Thursday, March 2, 2017

The History of Playing Cards by Astra Cielo 1917

The Origin and History of Playing Cards by Astra Cielo 1917

For more see Fortune Telling, Palmistry, Crystal Gazing, 60 Books on CDrom (Clairvoyance) 

The history of playing cards extends back five hundred years, and various stories and theories have been mooted as to how and by whom they were first introduced into Europe. Many Eastern nations—notably those of India, China, Chaldea and Egypt—possessed cards for divination and playing purposes which differed both in design and use from those known in Europe at an early date. It seems from ancient manuscripts that the wise men of the East regarded cards with great veneration and ascribed to them mysterious powers. They considered them mediums of revelation from the celestial powers.

Many authorities hold that playing cards were invented by Europeans. It is certain that they were known in Italy as early as 1379, and that the Moors and Saracens introduced them into Spain at an earlier date. The first cards were called "Nabis," and the Hebrew word "Nabi" means to prophesy. This gives weight to the theory that the original intention of cards was for purposes of

The earliest cards of which we have any definite knowledge were called "Tarots," which are supposed to have been the invention of a Jewish astrologer and cabalist. Various explanations are given as to the name. The science and divination by means of these cards were supposed to be found in the Egyptian "Book of Thoth," which Moses learned in the Egyptian temples and of which he guarded the secret jealously. Outside of a few packs in some of the museums, there are no tarot cards to be found. The pictures on them represented priests, popes, jugglers, emperors, devils and other characters. Later on numerals were added to the symbolic cards so that games could be played with them. At the beginning of the fifteenth century, Venice had games of cards composed of 78 cards, 22 containing symbols and 56 numerals. Later the size of the pack was reduced to 52 cards.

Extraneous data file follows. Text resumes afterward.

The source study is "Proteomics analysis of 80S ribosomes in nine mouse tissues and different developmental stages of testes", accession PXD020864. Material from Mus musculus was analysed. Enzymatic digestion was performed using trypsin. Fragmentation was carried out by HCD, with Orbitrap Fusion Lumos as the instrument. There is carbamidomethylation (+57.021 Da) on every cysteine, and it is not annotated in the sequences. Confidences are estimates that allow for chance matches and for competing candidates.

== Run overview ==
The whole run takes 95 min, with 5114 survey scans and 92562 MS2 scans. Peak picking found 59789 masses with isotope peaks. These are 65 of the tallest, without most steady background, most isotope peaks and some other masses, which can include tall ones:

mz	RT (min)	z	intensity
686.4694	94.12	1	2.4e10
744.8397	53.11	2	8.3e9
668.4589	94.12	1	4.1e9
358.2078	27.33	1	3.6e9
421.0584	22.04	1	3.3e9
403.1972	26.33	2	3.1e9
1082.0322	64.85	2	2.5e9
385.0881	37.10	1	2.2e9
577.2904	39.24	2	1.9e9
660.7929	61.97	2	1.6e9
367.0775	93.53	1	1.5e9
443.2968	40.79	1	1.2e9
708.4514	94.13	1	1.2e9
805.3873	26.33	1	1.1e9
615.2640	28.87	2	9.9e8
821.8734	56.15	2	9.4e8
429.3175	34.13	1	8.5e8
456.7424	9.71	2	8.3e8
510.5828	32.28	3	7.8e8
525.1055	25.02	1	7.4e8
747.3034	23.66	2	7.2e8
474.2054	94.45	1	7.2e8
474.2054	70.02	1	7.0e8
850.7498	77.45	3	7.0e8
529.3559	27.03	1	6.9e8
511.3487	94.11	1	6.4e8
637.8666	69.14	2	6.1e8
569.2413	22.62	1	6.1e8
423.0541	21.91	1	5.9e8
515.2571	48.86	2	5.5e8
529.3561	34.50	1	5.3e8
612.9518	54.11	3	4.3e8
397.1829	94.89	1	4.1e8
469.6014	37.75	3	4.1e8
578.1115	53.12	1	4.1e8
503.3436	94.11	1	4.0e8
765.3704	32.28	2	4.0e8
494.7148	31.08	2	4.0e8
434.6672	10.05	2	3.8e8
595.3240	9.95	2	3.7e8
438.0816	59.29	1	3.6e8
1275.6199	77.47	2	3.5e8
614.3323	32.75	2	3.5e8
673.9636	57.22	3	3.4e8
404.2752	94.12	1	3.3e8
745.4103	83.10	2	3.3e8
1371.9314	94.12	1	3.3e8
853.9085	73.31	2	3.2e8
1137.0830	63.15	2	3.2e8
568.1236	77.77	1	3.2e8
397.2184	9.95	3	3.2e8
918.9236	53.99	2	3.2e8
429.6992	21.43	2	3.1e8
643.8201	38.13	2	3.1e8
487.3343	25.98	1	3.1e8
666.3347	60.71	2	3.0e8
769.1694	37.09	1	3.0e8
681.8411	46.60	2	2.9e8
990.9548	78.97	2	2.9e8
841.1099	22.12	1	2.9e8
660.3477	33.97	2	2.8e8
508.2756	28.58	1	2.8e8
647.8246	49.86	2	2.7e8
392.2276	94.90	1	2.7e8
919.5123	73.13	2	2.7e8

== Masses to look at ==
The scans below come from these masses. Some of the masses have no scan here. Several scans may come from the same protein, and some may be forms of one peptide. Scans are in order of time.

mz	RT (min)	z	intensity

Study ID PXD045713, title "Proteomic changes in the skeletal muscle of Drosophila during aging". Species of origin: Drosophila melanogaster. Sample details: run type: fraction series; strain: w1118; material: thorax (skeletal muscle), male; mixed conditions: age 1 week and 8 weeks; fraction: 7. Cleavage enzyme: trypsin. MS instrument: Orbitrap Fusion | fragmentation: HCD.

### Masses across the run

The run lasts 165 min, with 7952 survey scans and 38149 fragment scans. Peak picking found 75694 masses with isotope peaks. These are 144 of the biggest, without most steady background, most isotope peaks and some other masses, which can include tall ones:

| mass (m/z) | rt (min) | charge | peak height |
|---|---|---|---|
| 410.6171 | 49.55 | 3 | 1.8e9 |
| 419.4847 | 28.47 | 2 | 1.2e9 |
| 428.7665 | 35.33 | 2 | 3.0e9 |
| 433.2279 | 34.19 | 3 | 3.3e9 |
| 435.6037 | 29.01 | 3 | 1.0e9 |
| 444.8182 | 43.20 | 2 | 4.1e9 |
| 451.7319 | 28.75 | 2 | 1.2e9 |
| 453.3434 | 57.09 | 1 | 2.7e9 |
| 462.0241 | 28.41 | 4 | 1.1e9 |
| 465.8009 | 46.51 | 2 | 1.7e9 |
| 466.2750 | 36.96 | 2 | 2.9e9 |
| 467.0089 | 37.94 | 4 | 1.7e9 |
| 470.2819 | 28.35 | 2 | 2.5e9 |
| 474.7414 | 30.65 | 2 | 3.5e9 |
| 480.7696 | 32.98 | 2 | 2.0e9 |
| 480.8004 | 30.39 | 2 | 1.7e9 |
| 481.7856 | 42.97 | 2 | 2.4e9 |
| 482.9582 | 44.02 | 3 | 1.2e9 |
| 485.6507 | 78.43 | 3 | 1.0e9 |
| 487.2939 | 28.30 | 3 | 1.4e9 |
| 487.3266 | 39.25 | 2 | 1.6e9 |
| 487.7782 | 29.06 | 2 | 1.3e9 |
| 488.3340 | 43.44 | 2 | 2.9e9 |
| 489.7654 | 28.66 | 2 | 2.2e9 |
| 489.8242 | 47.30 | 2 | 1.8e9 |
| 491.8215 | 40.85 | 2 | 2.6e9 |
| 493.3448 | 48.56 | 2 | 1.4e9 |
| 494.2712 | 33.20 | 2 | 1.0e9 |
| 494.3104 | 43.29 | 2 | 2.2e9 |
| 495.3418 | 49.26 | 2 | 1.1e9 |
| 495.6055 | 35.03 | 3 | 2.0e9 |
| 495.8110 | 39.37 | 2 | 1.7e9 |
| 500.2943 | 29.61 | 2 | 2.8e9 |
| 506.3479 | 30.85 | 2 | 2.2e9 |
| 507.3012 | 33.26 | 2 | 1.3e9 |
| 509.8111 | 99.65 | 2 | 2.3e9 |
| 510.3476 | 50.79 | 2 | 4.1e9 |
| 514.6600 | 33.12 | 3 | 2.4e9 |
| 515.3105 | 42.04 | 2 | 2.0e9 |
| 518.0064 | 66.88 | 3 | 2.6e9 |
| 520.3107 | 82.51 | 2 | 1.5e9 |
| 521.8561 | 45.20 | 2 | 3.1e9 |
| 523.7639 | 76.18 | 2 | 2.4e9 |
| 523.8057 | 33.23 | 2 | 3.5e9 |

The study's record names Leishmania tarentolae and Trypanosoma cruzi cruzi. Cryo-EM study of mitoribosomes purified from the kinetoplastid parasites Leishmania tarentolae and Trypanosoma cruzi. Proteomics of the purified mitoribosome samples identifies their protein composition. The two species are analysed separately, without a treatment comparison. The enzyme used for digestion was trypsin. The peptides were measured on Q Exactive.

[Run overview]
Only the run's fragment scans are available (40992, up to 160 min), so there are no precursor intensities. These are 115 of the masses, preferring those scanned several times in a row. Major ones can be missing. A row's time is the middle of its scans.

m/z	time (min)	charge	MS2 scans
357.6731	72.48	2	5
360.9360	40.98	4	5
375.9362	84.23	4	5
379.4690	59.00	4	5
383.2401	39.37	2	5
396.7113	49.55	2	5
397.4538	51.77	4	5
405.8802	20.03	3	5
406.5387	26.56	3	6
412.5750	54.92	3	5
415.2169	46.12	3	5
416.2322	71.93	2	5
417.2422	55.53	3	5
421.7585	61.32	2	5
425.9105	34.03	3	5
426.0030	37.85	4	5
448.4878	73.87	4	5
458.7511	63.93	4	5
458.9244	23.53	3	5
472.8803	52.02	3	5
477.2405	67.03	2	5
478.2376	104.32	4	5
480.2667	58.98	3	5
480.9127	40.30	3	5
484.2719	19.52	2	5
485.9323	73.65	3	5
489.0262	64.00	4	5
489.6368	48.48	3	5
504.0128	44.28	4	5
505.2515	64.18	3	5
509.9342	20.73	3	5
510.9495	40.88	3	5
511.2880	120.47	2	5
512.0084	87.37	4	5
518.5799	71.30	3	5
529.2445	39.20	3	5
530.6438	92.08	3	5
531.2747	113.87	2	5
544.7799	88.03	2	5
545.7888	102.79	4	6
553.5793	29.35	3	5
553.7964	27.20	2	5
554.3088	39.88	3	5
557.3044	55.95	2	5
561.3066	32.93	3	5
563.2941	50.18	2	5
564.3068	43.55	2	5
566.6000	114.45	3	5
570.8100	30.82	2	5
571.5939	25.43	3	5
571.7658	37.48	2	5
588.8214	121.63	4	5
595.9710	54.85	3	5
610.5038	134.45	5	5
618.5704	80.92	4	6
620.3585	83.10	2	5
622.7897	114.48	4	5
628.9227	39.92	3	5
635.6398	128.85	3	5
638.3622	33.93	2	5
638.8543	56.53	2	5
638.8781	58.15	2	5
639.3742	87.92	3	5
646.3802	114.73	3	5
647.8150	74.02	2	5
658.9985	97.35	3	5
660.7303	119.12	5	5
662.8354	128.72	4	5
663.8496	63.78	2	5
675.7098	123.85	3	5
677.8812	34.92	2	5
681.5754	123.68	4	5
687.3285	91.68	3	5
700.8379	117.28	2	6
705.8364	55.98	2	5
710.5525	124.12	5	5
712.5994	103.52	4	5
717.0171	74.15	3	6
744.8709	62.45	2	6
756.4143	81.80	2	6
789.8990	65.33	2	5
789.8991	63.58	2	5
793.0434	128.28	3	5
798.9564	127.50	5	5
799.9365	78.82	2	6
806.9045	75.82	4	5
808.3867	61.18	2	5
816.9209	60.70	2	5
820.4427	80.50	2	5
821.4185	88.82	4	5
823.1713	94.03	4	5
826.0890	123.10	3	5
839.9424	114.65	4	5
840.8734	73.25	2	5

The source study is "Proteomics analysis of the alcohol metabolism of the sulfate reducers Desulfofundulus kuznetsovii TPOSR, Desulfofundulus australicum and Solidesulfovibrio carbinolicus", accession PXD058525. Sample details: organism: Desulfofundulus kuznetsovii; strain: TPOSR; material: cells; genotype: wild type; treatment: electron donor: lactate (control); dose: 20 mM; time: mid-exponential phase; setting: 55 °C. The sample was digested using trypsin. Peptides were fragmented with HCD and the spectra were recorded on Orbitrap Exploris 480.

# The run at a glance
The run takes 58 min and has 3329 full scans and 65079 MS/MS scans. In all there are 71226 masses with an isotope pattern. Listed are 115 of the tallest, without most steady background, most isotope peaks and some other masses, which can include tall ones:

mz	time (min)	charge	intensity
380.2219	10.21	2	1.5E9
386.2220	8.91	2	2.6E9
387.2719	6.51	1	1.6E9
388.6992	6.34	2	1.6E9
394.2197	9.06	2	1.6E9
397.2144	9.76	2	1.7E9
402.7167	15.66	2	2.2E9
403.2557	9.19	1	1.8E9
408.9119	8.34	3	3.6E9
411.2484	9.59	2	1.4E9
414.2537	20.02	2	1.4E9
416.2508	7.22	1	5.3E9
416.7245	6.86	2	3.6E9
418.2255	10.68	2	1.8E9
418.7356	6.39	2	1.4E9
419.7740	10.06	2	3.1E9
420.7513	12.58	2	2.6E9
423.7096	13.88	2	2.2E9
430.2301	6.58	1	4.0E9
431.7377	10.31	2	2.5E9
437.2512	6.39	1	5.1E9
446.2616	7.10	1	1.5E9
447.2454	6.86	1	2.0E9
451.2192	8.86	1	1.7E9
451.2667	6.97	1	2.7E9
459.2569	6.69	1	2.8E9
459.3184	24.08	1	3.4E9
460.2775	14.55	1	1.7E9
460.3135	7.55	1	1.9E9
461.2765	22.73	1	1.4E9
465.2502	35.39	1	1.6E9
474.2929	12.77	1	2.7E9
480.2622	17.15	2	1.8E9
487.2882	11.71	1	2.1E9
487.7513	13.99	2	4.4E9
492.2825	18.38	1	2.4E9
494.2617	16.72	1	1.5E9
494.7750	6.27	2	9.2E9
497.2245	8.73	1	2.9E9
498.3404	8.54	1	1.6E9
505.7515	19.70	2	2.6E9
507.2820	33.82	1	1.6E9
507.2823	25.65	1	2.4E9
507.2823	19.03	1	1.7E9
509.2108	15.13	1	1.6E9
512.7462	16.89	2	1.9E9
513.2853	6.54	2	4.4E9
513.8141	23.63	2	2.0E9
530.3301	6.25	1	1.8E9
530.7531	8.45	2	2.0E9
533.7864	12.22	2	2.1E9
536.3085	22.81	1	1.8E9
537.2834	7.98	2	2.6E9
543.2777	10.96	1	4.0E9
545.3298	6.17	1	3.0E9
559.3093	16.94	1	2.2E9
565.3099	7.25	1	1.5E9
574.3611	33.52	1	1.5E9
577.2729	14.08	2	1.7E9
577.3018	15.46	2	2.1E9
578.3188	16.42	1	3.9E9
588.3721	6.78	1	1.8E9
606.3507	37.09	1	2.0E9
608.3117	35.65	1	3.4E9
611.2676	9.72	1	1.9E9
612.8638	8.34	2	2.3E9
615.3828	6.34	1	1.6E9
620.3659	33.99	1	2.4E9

Suits and Symbols
There have always been four suits in use, but the symbols used had varied in different countries. Originally they were cups, money, swords and clubs. These are still retained in Italian and Spanish cards. Old German cards have acorns, leaves, hearts and bells. The French cards used spades and clubs, hearts and diamonds. The word "spade" comes from the Italian word meaning a sword. The club sign was adopted from the three-leaf clover. Many of the packs used last century were very costly and artistic. They were painted by hand to represent historic characters.

Mystic Meaning
To many people a pack of cards comes next in importance to the Bible. To others they are supposed to be the devil's own handbooks of destruction. They have exercised an irresistible fascination over the minds of men and women of all ages. A great interest attaches to the many possible combinations to be made from the cards in a pack.
It has been pointed out that:
The fifty-two cards represent the 52 weeks in the year.
Thirteen cards in each suit represent the 13 lunar months, and the 13 weeks in each quarter.
The four suits represent the four seasons of the year.
The twelve court cards represent the 12 signs of the Zodiac.

Number of pips on all the plain cards — 220
Number of pips on the court cards = 12
Counting each of the court cards as 10 = 120
Number of cards in each suit 13
Total equals the number of days in the year 365

For more see Fortune Telling, Palmistry, Crystal Gazing, 60 Books on CDrom (Clairvoyance) 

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